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Measurement and
Significant Figures

Accuracy is about whether a measurement agrees with the true value. If a measurement is accurate then it is correct. This can be difficult to determine unless it is possible to look up a result in a trusted source.

Precision is about whether several measurements of something agree with each other. Precision can be measured using the range of values. One half of this range is the amount by which the true value may vary above and below the average value (this is called the plus-or-minus amount—the ± amount). In lab activities we make several measurements in order to be able to calculate just how precise you are. Chances are good, but not certain, that if your measurements have a small range then your results are accurate, too. One thing is sure, though: the smaller the plus-or-minus amount, the more precise the measurement is.

See also this handout about Accuracy and Precision.

The precision of a result is reflected in the number of digits reported. If you have a bathroom scale and measure the mass of a book with it you might find it weighs 7 pounds. A more precise scale might reveal that the weight of the book is actually 7.15 pounds. This second number is more precise. When a measurement is expressed with more digits it is more precise than a measurement of the same thing showing fewer digits. The significant figures of a measurement are all the digits known for sure plus one estimated digit.

Errors in the lab come in three types. First, human error. Human error is when you make a boneheaded mistake. For example, say you intend to measure out 1.0 g of a chemical but instead measure out 10.0 g. This type of mistake can be avoided and will be noticed while you are working if you are paying attention. Second, there is systematic error. Systematic error leads to measurements being always high or always low. The change is in the same direction for each measurement and is always the same size. This type of error occurs, for example, if you use a ruler to make measurements by pushing the end of the ruler up against something. Many rulers do not have their zero mark right at the end. This results in all your measurements being too long by the extra bit of ruler. Third, there is random error. Random error is the variation in a measurement up and down around the true value of a quantity. Random error can be seen in a set of data that represent measurements of the same quantity. The quantity is a constant and has some true value but the measurements of it are usually a bit too high or a bit too low. For each individual measurement the amount that the measurement is too high or low is random. It can be safely assumed that random error will affect every set of measurements that anyone makes. It occurs because we estimate the last digit of a measurement and different people estimate that last digit differently. Random error may also occur because the value displayed by an electronic instrument may fluctuate and it is up to the observer to make a judgment about the value. Random error can be measured by using the range of measurements to calculate a plus-or-minus amount. The plus-or-minus amount is one-half of the range. It can also be measured using the percent random error. This is calculated by dividing the plus-of-minus amount by the average and multiplying by 100%.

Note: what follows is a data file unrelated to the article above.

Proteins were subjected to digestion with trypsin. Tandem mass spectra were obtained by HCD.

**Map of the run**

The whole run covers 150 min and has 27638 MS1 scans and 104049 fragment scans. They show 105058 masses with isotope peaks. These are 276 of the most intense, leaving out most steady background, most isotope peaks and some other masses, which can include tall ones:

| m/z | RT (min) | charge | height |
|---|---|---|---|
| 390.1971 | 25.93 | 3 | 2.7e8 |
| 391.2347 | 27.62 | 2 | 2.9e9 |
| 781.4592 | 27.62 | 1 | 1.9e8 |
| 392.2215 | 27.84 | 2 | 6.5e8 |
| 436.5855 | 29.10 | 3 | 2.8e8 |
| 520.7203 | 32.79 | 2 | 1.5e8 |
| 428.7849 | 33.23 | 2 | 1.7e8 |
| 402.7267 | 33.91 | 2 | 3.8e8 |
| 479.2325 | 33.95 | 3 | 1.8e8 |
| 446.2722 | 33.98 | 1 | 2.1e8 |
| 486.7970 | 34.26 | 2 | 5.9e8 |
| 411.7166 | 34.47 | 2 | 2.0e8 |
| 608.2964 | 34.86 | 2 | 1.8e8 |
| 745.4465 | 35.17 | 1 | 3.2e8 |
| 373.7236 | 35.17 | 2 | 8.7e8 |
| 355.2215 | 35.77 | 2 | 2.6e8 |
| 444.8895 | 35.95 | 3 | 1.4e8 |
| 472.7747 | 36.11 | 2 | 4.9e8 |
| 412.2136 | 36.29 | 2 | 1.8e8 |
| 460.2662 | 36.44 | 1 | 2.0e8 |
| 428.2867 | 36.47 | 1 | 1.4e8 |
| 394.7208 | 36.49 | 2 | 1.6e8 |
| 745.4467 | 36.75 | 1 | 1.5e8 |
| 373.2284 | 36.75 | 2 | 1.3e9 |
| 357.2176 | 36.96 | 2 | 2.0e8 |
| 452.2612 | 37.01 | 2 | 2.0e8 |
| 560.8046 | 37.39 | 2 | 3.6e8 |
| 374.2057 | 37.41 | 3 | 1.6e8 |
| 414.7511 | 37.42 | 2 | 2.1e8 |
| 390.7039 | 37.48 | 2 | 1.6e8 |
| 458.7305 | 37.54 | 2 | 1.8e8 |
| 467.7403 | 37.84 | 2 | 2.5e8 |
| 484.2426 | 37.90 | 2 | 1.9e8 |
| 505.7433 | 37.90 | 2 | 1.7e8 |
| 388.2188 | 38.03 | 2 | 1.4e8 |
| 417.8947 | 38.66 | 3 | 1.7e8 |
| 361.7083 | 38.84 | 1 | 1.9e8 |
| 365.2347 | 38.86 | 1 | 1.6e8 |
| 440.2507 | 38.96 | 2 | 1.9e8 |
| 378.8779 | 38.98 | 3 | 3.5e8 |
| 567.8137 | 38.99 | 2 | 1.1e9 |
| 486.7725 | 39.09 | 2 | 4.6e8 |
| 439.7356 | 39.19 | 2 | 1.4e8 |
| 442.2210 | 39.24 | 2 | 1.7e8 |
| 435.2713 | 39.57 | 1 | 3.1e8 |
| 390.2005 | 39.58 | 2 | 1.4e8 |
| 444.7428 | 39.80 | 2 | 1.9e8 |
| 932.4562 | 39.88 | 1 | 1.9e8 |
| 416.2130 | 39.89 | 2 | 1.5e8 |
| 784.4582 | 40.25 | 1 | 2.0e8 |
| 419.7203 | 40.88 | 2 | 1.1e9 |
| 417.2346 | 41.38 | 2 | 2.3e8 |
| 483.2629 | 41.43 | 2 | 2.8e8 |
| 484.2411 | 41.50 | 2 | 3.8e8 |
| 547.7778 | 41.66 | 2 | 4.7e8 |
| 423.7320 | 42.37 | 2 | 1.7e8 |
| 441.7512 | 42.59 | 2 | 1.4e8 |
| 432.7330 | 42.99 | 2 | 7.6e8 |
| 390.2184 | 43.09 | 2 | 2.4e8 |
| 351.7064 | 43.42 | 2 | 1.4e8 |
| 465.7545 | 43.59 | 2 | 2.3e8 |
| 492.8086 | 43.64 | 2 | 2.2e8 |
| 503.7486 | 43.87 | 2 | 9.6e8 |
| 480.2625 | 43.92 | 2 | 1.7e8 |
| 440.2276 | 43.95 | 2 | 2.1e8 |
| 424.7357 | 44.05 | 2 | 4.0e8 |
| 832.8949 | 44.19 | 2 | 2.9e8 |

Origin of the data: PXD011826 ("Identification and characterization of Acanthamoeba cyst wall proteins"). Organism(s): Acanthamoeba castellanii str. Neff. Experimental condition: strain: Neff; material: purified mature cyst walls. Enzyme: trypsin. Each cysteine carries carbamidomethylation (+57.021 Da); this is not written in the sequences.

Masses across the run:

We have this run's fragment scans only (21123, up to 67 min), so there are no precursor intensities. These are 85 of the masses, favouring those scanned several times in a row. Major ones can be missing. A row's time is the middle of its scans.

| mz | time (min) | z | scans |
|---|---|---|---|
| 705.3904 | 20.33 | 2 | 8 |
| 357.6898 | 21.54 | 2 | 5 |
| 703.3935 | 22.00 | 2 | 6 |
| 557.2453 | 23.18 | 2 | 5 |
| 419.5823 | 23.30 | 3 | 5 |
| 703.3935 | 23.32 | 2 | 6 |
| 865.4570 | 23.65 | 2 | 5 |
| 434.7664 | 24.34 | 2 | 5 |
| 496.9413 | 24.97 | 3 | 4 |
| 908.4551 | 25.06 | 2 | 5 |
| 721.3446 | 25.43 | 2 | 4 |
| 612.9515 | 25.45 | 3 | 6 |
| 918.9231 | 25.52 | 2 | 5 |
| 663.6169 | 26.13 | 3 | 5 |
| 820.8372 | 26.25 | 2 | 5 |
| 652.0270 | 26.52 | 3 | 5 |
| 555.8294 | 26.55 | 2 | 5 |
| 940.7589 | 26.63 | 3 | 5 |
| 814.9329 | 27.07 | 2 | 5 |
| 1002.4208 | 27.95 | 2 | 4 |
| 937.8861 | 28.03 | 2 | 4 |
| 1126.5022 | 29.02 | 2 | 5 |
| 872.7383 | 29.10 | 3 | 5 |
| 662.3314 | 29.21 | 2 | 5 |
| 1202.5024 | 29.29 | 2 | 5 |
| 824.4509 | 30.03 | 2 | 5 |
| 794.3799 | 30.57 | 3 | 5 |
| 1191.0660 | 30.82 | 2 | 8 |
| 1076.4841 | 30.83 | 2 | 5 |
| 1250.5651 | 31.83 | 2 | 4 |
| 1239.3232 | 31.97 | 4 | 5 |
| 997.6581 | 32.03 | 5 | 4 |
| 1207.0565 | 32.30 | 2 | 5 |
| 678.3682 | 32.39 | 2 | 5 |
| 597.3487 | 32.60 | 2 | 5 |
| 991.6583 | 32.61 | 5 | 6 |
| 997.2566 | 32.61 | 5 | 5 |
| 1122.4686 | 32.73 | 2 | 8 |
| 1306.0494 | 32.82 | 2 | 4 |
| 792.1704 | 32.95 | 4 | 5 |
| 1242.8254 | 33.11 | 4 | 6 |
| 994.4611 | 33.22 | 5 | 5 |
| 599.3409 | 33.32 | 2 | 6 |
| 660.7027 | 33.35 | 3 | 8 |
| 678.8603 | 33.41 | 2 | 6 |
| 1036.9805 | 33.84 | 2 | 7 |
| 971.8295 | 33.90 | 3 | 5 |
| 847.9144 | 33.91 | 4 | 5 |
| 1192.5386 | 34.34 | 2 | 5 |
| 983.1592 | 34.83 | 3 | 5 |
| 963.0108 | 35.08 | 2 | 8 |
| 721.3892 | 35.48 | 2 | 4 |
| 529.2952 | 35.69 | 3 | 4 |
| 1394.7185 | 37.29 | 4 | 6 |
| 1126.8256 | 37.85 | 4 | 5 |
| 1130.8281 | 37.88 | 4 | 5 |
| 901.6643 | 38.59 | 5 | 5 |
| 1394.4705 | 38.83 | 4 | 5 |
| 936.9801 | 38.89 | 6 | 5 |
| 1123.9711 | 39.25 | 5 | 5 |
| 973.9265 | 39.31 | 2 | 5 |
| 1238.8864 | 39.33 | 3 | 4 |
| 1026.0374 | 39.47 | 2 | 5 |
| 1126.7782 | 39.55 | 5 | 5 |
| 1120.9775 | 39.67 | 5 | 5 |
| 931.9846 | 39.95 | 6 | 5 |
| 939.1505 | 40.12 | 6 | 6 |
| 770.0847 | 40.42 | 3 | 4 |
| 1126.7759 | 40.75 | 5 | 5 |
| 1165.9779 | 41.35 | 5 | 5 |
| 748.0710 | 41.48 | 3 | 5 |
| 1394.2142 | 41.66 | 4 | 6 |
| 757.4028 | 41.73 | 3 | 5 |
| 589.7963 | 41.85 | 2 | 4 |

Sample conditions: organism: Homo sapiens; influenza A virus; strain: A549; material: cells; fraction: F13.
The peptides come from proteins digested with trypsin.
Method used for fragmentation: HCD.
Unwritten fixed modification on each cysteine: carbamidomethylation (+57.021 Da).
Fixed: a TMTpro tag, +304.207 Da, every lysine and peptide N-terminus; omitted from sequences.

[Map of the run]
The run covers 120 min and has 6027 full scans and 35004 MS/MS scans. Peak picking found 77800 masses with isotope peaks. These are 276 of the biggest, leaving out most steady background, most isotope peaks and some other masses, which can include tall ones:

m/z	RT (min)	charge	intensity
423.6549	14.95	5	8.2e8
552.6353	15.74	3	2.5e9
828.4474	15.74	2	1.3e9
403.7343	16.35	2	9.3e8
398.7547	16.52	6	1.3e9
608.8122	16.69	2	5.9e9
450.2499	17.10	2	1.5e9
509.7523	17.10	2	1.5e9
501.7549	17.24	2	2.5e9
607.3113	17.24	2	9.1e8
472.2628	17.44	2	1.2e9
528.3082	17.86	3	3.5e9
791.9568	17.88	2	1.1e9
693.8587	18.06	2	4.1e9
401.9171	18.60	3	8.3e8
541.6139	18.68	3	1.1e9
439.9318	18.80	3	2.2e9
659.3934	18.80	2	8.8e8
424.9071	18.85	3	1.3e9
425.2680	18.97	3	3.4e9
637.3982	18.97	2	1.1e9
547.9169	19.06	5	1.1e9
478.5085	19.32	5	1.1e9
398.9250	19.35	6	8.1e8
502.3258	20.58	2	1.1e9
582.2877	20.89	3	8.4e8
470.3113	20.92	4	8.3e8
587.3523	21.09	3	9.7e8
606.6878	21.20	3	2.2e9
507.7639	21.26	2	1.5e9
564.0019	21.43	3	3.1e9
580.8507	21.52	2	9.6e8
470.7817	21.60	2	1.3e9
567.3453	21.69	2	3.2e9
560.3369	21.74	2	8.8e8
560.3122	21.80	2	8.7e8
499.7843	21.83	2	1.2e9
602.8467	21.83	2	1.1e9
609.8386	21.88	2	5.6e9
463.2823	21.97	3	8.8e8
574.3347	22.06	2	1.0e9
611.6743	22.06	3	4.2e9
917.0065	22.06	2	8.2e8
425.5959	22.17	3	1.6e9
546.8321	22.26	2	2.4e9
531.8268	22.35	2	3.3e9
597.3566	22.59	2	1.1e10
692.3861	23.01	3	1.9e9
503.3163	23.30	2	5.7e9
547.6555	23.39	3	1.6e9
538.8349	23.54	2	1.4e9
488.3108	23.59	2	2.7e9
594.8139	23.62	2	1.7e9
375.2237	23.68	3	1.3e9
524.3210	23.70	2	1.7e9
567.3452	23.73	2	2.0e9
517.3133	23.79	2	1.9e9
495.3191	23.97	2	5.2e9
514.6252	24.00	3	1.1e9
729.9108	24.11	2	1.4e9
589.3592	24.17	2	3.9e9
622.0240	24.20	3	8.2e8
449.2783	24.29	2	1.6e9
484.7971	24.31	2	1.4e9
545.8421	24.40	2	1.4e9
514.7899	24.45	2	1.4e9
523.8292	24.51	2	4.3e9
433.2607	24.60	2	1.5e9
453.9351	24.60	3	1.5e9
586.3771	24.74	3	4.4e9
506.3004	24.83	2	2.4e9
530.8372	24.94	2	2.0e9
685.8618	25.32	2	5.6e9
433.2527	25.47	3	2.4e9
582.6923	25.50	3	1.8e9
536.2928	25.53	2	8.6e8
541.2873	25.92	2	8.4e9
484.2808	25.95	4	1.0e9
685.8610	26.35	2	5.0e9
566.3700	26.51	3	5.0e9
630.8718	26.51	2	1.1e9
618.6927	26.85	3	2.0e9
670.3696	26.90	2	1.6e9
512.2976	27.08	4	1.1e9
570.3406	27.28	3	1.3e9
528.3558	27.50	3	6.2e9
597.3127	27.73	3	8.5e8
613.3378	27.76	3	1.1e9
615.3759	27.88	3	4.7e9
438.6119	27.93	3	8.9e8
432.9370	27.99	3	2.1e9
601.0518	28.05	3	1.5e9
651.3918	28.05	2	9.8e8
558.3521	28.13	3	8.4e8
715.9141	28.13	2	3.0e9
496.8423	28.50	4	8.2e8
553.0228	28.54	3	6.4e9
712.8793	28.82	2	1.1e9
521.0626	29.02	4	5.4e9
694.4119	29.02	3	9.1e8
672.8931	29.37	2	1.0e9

Unless otherwise noted the final significant figure (the last digit) in a measurement is assumed to be ±1. So 9.45 kg is 9.45 ± 0.01 kg—that is, the true value is assumed to be between 9.44 kg and 9.46 kg. Random error’s influence over results can be reduced by taking multiple measurements of the same thing and averaging the results. This evens out the too-high measurements with the too-low measurements.

Estimating the Last Digit

The maximum possible precision is defined as one tenth (1/10 or 0.1 times) the smallest division on the measuring instrument. On the first ruler shown below there are marks only every centimeter. So the best precision comes by estimating the last digit which is 0.1 × 1 cm = 0.1 cm. The maximum possible precision can be expressed as a plus-or-minus amount and is ±0.1 cm. For the second ruler the plus-or-minus amount is 0.1 × 0.1 cm = 0.01 cm. This ruler is ten times more precise than the one above it at ±0.01 cm.

Look at the rulers below and use each one in turn to measure the gray line. Remember, precision is limited to one tenth of the smallest division. For each ruler estimate the last digit. That is, for the first ruler, estimate to the tenths place. For the second ruler estimate to the hundredths place.

Rulers (24K)

To do the estimating you must imagine that the space between the markings on the ruler can be divided into ten smaller spaces. Use these imaginary spaces to measure the last digit.

metal (1K)

Here is a key point: When you estimate the last digit you are actually making your measurement more precise. First, you have added a significant figure: more significant figures means better precision. Second, you are making the digit before the last digit more secure due to the fact that you are observing the last digit so closely.